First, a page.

Hi. I'm online and happy to answer your question today.
I agree with your eye doctor. What you are experiencing is consistent with ocular migraines. You may already know this, but let me give you some background on this issue:
What you are describing is consistent with ocular migraines, a condition that I not only treat in my office but that I have been dealing with personally for decades.
A typical migraine headache starts with shimmering lights, often times they surround a blurry area or have dots or jaggedly lines associated with them. They tend to progressively increase in intensity and sometimes march across the visual field causing difficulty with reading. Many times this is then accompanied by nausea, irritability, sensitivity to bright lights and/or loud noises. After the onset of the lights (called scintillating scotomas), the headache typically starts and the light show tends to progressively go away.
Many people can have this migraine phenomenon WITHOUT the headache; it is called an acephalgic migraine. Some people even start having these late in life, or may have had a few much earlier in life that behaved differently and haven't had any for decades and then begin to have them; this is not uncommon. A family history of migraines is often present as well.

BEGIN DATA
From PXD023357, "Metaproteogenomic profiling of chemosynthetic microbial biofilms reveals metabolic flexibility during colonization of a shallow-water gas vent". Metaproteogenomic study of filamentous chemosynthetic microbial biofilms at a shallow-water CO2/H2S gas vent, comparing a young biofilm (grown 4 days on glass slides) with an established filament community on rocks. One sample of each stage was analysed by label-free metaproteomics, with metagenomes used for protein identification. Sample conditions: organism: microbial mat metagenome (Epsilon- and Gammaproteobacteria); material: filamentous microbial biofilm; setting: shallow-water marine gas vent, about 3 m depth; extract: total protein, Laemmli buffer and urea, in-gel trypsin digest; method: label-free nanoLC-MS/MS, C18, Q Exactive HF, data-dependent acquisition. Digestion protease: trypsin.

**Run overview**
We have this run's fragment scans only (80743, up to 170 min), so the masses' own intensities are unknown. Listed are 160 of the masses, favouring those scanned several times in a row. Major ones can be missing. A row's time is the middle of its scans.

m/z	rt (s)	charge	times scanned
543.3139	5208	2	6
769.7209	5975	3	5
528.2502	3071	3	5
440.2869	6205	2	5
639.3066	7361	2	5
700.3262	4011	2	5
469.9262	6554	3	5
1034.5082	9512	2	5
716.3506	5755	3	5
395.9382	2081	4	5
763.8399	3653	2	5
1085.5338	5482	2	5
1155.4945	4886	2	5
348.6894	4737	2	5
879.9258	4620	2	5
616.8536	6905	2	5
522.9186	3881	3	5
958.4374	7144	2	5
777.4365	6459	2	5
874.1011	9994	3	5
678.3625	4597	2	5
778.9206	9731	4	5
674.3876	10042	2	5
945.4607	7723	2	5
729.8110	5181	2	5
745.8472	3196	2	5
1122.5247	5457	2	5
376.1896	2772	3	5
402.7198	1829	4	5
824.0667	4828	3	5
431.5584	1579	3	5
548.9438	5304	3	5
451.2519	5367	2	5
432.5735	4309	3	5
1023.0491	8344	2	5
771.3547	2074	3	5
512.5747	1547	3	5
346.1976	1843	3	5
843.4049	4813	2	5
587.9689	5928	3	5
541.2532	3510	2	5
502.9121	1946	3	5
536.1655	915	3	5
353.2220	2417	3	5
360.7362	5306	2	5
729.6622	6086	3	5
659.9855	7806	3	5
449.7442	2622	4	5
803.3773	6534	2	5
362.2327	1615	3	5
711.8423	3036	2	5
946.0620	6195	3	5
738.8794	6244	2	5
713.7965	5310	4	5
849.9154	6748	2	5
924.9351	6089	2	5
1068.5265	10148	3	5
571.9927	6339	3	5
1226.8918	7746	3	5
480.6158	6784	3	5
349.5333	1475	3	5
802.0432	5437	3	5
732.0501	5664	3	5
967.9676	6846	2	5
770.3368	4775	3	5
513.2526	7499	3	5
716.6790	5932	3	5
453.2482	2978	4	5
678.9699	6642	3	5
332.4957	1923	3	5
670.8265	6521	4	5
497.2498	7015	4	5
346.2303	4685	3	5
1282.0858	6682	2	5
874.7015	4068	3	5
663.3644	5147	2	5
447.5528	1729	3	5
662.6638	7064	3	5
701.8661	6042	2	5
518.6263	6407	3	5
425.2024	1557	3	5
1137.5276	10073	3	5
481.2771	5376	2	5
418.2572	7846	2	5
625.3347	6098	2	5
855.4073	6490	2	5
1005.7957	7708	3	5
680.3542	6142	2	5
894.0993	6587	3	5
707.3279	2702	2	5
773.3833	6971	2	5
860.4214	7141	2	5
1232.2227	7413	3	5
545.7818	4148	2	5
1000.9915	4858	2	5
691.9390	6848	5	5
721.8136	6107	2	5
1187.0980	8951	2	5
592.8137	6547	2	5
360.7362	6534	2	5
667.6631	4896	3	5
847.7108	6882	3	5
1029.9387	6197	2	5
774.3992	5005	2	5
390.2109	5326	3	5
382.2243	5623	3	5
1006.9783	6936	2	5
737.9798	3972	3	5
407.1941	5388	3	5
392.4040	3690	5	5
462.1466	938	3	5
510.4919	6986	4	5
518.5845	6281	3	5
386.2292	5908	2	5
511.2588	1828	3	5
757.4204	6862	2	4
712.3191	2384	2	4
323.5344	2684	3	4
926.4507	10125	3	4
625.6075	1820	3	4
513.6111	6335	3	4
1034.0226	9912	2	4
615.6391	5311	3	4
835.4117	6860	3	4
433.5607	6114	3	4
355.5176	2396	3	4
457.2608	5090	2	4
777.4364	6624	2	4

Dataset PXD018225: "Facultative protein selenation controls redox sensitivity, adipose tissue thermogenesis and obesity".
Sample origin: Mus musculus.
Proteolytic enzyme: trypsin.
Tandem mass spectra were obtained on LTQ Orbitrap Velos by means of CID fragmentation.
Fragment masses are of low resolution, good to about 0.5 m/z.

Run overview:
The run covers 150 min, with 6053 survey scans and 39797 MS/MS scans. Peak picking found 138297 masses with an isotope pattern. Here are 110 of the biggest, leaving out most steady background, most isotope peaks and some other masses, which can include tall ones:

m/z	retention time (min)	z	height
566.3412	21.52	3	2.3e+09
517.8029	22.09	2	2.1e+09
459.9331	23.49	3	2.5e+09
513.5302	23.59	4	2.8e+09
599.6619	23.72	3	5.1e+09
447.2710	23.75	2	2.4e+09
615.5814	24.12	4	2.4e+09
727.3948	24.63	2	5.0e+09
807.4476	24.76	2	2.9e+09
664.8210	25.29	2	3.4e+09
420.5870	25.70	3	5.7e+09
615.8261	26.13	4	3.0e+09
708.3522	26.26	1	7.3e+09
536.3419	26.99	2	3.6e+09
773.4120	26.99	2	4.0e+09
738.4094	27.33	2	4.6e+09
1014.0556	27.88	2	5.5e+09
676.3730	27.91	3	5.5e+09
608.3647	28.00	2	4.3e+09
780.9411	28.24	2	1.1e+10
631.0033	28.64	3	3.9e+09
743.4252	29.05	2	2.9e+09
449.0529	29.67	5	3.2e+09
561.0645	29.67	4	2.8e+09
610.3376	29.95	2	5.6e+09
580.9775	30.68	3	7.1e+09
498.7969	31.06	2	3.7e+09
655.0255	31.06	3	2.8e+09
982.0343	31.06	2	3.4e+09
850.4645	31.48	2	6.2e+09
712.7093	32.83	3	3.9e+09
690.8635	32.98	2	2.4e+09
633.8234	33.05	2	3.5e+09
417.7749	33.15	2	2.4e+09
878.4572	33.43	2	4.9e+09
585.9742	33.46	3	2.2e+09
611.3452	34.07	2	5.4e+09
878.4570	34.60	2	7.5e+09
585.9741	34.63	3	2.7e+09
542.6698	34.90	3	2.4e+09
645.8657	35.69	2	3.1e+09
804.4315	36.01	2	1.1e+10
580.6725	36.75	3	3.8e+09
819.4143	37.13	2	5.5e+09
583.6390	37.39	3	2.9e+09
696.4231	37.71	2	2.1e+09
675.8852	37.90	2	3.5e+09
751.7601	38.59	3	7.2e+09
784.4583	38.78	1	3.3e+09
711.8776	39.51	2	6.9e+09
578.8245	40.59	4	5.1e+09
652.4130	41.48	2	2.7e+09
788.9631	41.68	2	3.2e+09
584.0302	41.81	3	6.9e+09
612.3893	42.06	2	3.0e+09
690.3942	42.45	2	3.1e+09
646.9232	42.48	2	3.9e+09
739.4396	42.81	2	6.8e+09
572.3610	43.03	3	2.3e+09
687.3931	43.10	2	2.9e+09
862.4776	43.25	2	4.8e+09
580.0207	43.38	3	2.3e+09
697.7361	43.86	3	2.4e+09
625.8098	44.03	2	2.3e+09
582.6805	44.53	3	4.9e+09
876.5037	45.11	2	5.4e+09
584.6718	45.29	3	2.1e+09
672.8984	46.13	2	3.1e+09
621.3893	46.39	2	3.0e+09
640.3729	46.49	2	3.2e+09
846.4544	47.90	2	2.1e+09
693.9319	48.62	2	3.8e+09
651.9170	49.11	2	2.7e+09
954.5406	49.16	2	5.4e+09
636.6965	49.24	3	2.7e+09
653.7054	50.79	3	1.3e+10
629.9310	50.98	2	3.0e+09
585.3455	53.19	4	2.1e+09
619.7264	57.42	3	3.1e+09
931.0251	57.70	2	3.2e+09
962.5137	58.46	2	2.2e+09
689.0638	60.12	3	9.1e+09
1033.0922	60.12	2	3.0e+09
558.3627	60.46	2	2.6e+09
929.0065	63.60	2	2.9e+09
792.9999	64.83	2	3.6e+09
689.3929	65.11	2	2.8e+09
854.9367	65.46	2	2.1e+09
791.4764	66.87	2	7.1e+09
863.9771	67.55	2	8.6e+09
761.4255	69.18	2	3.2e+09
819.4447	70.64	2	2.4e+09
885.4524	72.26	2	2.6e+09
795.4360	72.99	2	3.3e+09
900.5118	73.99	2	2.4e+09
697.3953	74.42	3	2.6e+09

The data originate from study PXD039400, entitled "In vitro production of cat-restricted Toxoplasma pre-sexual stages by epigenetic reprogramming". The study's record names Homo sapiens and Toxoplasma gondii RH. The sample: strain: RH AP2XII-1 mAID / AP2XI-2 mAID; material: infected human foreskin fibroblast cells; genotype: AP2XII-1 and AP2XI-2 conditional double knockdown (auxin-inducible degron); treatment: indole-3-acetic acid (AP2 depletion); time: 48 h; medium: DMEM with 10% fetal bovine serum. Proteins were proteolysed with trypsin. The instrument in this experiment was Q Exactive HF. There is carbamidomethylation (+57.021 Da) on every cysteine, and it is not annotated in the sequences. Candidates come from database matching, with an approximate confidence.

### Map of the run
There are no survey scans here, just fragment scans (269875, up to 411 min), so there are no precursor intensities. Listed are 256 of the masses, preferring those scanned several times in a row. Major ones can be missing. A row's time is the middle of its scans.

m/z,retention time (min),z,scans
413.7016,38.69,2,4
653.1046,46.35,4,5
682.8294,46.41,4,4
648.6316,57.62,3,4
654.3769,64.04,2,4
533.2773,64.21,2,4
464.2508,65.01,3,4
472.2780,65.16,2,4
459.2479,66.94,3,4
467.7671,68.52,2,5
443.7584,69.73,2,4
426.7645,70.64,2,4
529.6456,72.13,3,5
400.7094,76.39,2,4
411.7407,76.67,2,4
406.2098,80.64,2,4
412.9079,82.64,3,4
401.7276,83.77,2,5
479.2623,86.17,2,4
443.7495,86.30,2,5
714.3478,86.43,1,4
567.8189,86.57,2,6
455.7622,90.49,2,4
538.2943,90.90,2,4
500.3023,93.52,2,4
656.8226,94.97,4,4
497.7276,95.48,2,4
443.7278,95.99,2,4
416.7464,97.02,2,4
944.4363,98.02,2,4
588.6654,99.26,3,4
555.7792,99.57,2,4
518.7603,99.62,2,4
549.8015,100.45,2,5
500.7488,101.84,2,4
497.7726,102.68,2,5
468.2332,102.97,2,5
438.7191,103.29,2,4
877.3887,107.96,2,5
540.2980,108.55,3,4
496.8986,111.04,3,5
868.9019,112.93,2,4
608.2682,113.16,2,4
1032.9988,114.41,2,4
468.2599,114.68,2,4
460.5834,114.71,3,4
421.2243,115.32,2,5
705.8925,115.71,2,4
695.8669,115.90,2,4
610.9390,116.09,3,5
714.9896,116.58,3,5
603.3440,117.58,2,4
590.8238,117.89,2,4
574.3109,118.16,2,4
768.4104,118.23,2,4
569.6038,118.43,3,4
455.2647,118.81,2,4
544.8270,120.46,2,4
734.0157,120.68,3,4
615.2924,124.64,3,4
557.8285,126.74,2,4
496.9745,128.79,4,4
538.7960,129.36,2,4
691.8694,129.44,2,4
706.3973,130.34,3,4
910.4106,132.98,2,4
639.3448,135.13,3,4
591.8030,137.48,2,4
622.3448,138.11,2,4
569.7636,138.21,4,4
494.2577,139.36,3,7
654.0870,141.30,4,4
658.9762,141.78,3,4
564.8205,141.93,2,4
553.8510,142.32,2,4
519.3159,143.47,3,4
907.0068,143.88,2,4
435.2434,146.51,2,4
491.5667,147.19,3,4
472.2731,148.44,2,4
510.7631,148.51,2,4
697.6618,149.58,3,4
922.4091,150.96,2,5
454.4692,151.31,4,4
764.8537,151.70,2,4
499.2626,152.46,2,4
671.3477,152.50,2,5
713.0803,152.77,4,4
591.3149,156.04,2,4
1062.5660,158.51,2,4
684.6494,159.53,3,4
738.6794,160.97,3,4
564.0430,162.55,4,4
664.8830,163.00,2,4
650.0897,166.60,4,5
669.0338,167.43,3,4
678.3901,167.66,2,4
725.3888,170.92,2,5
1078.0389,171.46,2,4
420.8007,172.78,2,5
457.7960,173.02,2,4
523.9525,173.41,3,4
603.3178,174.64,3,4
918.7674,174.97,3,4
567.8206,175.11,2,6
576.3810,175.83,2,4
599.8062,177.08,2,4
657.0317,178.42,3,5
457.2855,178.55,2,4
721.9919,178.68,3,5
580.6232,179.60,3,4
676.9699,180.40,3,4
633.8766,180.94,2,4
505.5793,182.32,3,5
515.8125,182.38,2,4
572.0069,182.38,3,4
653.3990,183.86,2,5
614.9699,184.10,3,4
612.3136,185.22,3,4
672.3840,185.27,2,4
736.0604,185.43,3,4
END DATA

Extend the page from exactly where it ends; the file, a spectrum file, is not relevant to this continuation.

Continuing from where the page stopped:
This is nothing to worry about. It is not a sign of a more serious underlying condition, brain tumor or anything like that. If the episodes become so frequent that they are bothersome there are medicines that can be used to decrease their frequency or stop an episode once it has started.
I, personally, have been suffering from this condition for almost 30 years. I almost never got the headaches after the visual effects.
Now. As to your question.....
It is not uncommon for the symptoms of ocular migraine to change over the years. Mine, for instance, have almost completely stopped since I hit my 50's -- I used to get them at least 4x/week during my 30's.....
I have treated a large number of patients like yourself who suddenly start having these attacks frequently. In the vast majority of patients your age, even after an extensive workup, no pathology is found.
So. What is the take home message? We really don't know why these ocular migraines suddenly become more frequent but it is rarely a sign of anything serious.
If you are concerned you could consult a neurologist......but I do not think, from what you have posted, that it is necessary.
Does this make sense to you, Billie?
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